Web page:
Certain big-name producers such as Afrojack say they can make a song or remix in an hour or two. Is that the norm now, because it seems like it should take more effort and hours?

That to me means you’re just putting in library loops and presets. Maybe an afternoon’s work is the quickest I ever turned a remix around, but that’s extremely lucky; I was vibing and went completely tunnel-vision for the afternoon and came out with something great at the end. A remix in an hour? Nah. [Laughs.] I mean, it takes five minutes to listen to the original, so you’ve only got 55 minutes left right there. And if you listen to the song you’re working on five times, there’s a half an hour gone, including listening to the original. C’mon. Not possible.

Producers including Junkie XL, Daft Punk and you have delved into scoring films. Is that the next logical progression for producers when the club thing gets to be monotonous?

I think so. I’m definitely inspired by a lot of movie scores, and I moved to L.A. in 2001-2002 to work on a score for Paramount Pictures. I’ve spent off-and-on over the mid 2000s working on film and TV stuff. I always need to do something different. You do film scores for too long and think, “I wish I could just make whatever I felt like making for a bit.” So the grass is always greener, but I’ll probably wish I was making a Michael Mann movie next week and not an album; I’m always changing what I want to work on.

Jazz influences are evident in your career. If Miles Davis or John Coltrane made electronic, what style do you think they’d lean toward?

Probably some weird, gangster luvstep. A four-to-the-floor, 130 BPM frame would be way too restrictive. Maybe they’d do something with Gold Panda.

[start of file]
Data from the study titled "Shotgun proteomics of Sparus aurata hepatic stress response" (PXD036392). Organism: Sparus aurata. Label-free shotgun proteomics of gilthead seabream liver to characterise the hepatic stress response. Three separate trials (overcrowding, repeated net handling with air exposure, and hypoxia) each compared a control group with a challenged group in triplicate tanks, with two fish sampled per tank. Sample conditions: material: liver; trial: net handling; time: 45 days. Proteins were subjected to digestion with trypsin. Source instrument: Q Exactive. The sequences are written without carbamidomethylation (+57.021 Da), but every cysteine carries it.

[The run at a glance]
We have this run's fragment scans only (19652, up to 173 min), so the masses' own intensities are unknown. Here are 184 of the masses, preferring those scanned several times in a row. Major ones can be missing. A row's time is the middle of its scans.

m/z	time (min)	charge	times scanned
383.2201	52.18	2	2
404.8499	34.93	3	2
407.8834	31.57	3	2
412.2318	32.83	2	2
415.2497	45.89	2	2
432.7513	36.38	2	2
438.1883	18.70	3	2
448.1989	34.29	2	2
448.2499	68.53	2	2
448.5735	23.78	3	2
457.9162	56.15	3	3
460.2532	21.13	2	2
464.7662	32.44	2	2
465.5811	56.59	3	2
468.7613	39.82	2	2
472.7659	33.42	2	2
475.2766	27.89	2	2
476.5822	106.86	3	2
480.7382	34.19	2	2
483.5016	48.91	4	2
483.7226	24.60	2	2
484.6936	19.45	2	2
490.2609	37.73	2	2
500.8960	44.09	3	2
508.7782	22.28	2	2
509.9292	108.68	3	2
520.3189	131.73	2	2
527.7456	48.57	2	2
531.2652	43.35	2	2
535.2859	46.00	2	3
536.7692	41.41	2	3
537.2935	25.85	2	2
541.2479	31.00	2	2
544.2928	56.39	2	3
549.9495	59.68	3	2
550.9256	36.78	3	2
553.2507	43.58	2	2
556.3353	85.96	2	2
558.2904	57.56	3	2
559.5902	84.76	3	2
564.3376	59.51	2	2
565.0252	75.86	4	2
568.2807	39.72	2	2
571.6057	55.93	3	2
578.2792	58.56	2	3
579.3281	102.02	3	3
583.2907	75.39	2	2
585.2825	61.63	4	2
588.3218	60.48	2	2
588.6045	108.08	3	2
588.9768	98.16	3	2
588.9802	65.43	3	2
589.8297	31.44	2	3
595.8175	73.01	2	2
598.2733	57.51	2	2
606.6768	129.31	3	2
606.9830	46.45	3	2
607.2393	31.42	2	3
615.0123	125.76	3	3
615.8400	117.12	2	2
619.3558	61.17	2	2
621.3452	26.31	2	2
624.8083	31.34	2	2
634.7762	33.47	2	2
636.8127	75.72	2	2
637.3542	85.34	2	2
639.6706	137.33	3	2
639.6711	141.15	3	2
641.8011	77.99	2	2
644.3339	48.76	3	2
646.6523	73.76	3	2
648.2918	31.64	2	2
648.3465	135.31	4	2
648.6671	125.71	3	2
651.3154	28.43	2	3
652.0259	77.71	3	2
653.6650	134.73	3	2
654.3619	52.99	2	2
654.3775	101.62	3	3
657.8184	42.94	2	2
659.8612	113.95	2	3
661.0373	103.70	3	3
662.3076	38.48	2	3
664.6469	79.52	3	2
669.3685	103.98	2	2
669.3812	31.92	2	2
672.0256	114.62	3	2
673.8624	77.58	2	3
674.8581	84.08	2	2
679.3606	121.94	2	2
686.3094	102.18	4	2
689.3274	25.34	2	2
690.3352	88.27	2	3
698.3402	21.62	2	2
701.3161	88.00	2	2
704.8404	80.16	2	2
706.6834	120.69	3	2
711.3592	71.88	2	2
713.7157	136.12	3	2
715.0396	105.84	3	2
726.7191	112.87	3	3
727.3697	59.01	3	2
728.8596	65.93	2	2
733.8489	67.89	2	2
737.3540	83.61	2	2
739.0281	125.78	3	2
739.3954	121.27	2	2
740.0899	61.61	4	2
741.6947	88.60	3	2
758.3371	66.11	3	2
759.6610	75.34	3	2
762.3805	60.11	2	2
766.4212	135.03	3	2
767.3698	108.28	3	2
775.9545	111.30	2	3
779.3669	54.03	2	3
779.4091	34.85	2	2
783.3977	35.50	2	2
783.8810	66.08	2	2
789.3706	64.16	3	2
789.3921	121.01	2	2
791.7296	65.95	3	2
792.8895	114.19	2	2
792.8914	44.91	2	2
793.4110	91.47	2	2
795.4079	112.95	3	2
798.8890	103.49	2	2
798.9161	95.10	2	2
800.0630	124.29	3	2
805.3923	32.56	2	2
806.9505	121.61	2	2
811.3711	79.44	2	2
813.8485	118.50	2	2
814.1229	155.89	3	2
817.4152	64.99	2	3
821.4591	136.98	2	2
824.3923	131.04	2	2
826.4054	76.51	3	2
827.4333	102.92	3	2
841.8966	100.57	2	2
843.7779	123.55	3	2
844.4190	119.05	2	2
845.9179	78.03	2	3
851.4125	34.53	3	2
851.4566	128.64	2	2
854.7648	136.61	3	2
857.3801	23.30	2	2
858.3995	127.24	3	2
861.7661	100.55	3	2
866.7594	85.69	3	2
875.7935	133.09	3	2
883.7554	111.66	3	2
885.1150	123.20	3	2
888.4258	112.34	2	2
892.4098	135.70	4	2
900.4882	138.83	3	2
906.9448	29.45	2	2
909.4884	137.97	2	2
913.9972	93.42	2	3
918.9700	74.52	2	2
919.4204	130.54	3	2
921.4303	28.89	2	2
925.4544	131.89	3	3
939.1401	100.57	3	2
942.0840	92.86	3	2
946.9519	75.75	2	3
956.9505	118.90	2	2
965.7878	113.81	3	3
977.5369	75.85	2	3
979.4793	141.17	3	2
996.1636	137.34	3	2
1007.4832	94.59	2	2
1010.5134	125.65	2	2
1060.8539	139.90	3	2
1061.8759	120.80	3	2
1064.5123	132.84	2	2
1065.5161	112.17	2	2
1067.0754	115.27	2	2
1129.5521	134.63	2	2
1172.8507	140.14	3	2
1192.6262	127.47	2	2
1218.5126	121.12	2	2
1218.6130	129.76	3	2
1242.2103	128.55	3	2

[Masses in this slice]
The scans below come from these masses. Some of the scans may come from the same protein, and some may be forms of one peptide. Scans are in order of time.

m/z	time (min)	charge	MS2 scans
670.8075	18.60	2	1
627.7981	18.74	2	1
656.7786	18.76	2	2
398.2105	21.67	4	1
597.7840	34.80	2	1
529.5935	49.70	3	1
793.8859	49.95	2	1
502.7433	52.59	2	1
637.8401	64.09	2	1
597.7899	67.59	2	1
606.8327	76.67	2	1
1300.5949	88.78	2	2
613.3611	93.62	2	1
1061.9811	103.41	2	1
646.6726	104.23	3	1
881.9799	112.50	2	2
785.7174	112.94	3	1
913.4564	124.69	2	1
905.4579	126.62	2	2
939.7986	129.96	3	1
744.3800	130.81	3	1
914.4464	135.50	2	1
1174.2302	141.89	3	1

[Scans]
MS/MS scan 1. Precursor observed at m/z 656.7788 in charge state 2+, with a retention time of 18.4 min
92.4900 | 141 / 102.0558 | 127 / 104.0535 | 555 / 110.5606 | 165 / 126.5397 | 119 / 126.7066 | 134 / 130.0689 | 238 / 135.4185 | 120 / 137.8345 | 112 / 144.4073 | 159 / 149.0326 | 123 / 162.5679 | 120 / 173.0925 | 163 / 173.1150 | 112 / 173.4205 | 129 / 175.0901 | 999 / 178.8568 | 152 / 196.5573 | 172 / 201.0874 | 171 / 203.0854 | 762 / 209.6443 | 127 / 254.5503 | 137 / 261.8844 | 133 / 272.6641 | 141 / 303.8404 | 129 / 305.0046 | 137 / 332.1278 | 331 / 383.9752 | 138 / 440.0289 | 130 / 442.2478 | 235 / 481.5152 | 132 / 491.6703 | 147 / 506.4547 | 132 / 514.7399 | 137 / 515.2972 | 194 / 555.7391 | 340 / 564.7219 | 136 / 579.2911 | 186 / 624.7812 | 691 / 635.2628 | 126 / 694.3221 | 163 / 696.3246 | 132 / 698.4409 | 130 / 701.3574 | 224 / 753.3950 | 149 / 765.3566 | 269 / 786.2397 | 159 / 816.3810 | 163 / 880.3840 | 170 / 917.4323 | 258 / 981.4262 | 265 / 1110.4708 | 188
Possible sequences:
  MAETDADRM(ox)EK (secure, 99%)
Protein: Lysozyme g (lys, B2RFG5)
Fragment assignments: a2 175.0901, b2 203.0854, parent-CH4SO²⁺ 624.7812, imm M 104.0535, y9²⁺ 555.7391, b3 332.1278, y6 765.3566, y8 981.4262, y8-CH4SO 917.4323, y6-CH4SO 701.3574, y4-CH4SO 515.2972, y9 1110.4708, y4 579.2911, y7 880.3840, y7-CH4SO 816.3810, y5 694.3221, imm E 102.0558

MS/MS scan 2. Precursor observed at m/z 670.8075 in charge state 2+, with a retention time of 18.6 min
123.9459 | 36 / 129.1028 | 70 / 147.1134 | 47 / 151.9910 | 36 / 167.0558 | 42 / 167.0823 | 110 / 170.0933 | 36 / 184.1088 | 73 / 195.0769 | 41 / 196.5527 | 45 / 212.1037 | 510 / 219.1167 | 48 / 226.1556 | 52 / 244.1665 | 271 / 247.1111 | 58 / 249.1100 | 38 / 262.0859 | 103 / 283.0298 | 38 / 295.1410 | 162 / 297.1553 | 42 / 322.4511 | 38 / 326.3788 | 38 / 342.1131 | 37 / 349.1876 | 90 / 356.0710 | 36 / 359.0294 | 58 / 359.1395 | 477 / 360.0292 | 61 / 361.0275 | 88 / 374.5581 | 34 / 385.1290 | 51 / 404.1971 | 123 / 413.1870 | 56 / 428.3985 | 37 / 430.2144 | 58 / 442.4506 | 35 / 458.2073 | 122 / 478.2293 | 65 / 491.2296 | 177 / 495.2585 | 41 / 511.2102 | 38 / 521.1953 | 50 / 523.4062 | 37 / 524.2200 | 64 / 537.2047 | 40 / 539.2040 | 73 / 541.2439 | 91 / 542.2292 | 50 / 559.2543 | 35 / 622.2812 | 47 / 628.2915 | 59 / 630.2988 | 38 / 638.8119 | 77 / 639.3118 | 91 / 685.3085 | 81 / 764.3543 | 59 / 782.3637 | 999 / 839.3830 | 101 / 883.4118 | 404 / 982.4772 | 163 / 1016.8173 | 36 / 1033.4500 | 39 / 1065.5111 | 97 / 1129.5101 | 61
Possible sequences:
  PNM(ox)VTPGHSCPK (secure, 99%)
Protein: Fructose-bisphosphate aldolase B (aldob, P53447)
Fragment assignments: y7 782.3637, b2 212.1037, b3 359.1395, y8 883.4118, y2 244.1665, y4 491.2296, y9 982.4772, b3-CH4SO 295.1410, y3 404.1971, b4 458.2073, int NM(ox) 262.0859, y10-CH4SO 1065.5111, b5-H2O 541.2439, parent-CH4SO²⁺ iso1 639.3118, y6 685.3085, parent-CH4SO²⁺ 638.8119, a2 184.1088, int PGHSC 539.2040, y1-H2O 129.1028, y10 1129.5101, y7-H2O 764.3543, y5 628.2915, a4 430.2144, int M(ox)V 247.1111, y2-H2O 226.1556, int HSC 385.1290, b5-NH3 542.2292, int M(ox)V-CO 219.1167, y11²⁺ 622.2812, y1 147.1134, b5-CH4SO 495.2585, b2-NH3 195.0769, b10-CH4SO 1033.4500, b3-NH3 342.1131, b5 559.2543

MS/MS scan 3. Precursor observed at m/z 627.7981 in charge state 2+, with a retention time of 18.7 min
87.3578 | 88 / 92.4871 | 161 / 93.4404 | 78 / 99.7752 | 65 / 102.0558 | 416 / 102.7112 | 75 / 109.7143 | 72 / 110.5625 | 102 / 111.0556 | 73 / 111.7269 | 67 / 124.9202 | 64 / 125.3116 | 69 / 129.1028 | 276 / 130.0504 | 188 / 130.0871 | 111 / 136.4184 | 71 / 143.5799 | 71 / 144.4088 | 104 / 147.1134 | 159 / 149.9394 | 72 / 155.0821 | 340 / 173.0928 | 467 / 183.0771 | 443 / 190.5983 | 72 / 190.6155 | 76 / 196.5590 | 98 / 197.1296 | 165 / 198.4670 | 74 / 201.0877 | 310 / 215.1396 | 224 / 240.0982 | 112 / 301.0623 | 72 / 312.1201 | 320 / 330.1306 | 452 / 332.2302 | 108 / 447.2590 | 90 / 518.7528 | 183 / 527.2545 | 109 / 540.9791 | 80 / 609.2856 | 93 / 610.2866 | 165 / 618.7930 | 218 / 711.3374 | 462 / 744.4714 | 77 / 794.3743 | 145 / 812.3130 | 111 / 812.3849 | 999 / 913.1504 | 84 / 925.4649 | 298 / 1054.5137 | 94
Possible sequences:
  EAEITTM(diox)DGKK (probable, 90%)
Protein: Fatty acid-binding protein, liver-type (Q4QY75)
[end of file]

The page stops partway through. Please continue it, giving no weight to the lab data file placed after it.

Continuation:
Are the current EDM trends disheartening or frustrating to you? What could be done to reinvigorate creativity in the industry?

There’s hope. If you have a mature or seasoned ear in electronic music, you’re probably feeling pretty bad about the situation right now. We’ve seen this a few times around the world, and once all the cheeseballs get bored of it or move on then something always comes out of it. Actually, the one good thing is you always need a bad guy, so maybe Avicii is our Osama Bin Ladin. [Laughs.] Let’s rally against the axis of evil; we need something to motivate the nation to get back on track and go to war musically. … I’ve not been playing in Vegas that much, maybe that’s just the nature of my music, but I just get the impression that it’s one holocaust of the same song again and again at every club.

The people who want to bring some cool music through need to help draw in some of that wider crowd to help neutralize it. You can go more and more extreme because you’re angry about the situation, but the people with a bit of juice like the Richie Hawtins and the Carl Craigs can draw people in, but push it a little bit toward the center to at least open the door for new people. That’s important, too. You’ve gotta help fix the situation. There are plenty of people out there who are difficult and unlistenable, and really going the other way, that’s not helping either.

Maybe some of the solution will come from bands a little outside of what’s called EDM now. Some of the more edgy, crossover electronic bands like Justice are able to pull a crowd into more interesting music.